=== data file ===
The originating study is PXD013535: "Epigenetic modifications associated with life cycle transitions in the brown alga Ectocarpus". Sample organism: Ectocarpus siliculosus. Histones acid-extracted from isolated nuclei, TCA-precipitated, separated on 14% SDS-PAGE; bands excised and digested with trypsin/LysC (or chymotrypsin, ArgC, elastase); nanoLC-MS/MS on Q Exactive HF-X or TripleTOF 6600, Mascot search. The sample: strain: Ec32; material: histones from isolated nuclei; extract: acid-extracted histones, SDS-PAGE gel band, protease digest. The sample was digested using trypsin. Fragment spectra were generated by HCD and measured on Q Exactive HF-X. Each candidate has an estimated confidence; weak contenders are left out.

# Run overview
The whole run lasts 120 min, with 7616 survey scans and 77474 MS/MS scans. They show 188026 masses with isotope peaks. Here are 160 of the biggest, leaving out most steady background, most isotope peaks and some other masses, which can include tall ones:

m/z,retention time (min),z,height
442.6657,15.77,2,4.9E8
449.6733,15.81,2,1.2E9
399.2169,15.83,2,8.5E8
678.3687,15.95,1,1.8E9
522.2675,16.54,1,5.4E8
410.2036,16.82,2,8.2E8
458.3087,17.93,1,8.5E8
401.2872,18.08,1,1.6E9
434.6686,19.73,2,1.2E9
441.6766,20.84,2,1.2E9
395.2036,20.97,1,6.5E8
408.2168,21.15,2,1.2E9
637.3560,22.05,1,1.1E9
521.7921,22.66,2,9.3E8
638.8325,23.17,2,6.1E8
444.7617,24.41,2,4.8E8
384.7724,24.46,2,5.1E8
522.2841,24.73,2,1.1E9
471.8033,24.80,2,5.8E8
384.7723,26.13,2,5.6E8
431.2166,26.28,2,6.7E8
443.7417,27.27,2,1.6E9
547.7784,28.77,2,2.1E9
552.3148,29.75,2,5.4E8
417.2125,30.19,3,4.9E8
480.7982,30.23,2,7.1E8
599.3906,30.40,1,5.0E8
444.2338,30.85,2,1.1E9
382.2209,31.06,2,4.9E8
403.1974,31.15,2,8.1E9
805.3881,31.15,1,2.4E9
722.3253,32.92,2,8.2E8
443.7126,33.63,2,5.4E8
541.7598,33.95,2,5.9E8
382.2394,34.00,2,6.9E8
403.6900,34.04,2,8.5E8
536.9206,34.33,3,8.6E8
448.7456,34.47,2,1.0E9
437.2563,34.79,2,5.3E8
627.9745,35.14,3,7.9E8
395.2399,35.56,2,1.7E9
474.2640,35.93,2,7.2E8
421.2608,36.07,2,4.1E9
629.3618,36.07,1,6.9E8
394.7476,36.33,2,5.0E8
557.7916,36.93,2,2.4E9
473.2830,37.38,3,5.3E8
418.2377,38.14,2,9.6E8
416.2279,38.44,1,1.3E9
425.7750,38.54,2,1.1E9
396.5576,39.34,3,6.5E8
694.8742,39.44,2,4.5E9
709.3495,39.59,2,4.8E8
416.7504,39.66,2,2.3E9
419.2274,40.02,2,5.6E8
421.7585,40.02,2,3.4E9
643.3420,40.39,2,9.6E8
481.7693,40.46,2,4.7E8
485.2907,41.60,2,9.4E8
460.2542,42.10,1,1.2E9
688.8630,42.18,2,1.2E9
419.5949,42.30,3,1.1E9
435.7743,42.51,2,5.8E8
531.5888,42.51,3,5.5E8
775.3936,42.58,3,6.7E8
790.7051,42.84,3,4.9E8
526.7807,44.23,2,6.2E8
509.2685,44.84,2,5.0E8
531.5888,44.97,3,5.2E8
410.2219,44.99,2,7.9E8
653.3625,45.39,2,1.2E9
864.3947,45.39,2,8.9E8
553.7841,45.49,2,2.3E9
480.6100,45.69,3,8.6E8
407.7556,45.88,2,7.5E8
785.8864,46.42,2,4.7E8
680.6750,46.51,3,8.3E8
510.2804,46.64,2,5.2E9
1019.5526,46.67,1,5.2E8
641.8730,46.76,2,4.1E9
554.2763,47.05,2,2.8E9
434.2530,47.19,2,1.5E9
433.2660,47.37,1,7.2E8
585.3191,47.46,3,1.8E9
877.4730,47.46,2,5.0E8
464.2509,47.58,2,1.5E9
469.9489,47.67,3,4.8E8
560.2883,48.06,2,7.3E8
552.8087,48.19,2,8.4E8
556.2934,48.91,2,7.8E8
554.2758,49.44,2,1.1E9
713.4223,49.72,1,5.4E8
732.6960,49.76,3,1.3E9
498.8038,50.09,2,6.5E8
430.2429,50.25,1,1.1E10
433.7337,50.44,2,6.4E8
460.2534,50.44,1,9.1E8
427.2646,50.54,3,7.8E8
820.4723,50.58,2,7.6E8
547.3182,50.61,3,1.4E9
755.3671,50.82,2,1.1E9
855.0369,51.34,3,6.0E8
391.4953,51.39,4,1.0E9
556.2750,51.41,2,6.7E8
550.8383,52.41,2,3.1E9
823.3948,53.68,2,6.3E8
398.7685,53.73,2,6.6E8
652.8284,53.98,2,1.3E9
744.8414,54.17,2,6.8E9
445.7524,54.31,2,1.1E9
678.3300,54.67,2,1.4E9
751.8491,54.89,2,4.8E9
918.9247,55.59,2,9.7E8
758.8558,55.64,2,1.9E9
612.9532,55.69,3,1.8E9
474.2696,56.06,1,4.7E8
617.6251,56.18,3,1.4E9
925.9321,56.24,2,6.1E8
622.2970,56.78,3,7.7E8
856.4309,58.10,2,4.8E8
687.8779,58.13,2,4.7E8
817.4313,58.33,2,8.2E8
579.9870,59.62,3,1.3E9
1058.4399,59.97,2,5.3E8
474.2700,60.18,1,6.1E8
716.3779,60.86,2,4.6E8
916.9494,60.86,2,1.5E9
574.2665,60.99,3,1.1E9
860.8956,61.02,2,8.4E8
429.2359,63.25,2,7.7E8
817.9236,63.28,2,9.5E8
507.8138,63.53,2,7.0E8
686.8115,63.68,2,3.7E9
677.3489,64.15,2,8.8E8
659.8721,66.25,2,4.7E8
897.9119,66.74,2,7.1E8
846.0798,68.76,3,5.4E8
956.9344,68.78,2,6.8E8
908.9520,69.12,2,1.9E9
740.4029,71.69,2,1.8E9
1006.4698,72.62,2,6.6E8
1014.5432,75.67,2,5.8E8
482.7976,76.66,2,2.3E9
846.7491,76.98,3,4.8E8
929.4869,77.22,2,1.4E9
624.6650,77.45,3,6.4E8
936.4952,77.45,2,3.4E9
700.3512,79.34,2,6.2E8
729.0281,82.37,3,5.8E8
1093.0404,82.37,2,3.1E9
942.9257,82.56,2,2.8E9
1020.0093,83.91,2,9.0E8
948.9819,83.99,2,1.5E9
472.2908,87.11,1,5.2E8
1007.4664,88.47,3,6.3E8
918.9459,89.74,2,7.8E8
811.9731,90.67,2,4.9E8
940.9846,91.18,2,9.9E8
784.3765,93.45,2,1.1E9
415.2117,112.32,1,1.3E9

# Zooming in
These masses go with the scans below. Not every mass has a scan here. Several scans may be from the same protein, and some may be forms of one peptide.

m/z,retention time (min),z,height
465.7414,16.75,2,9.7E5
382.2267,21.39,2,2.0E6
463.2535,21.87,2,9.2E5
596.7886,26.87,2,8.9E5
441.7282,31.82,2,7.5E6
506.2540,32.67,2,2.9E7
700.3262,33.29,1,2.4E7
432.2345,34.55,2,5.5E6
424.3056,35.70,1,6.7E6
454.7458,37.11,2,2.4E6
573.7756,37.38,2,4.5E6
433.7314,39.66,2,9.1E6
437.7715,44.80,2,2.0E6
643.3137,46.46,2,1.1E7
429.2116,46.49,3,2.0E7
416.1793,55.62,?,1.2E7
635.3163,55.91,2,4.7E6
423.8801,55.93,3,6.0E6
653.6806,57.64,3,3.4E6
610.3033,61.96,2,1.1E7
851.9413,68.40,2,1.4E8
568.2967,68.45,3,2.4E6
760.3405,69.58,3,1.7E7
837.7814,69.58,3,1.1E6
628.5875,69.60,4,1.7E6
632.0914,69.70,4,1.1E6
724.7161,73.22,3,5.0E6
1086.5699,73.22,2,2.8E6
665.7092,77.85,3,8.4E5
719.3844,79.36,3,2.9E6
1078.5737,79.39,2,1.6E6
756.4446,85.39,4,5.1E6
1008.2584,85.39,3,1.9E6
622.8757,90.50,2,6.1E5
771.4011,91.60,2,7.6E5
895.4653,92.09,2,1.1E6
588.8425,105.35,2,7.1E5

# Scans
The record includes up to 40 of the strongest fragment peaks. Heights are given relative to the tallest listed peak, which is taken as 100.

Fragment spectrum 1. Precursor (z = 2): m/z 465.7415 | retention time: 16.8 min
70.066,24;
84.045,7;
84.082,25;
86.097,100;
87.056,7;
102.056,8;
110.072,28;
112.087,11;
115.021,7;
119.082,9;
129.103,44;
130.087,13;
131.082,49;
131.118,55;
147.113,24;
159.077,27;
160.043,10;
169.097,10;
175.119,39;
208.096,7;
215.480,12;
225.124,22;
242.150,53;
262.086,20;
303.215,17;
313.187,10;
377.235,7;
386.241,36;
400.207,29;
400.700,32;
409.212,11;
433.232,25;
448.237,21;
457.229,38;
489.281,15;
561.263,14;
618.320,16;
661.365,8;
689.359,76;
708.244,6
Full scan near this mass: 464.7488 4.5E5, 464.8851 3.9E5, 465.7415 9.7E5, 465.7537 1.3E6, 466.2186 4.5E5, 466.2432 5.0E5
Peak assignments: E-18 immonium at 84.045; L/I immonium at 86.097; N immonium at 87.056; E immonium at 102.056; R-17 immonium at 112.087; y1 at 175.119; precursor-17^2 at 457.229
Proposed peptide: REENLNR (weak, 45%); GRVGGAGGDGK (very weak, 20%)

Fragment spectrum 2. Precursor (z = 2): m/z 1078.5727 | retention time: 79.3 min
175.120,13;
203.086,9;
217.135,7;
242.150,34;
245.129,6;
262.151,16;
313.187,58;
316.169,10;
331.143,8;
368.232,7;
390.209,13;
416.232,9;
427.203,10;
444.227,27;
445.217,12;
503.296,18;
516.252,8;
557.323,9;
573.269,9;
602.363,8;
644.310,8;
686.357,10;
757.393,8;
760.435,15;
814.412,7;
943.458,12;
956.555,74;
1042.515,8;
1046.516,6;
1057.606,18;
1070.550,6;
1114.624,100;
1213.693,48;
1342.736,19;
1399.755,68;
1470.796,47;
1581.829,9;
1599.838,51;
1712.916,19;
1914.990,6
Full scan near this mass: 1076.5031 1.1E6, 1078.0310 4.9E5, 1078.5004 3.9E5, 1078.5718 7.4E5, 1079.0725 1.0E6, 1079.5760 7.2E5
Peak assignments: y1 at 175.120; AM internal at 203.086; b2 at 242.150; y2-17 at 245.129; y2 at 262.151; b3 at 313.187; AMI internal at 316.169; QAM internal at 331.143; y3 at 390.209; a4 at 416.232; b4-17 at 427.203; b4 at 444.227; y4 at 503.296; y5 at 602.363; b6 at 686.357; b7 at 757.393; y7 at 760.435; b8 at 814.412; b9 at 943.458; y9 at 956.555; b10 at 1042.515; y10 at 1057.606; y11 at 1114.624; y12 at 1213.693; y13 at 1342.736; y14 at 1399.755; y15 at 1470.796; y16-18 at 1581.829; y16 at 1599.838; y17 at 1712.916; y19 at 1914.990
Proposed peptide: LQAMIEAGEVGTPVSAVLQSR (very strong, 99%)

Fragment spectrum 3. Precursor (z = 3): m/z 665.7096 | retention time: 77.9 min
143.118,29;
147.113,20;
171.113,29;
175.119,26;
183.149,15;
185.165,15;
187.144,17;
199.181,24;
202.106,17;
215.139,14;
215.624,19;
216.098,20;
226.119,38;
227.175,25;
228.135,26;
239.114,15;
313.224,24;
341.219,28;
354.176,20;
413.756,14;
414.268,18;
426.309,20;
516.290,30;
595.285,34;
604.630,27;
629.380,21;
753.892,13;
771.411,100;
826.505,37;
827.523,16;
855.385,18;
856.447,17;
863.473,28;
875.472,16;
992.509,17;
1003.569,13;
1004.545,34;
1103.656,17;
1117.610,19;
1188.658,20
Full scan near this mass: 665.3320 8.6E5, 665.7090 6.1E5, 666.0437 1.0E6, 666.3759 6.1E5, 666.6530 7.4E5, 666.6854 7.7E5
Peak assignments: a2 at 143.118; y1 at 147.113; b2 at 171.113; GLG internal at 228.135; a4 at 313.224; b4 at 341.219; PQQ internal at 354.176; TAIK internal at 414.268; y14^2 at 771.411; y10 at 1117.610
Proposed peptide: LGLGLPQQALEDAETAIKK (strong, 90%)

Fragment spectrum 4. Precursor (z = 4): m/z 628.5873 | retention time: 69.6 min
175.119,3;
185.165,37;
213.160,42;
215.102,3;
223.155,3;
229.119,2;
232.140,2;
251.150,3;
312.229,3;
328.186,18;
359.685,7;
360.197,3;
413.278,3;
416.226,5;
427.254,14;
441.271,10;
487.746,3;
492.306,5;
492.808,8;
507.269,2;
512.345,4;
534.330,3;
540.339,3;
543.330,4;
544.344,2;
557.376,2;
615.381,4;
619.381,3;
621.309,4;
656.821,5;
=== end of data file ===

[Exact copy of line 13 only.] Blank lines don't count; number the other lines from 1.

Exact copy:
434.6686,19.73,2,1.2E9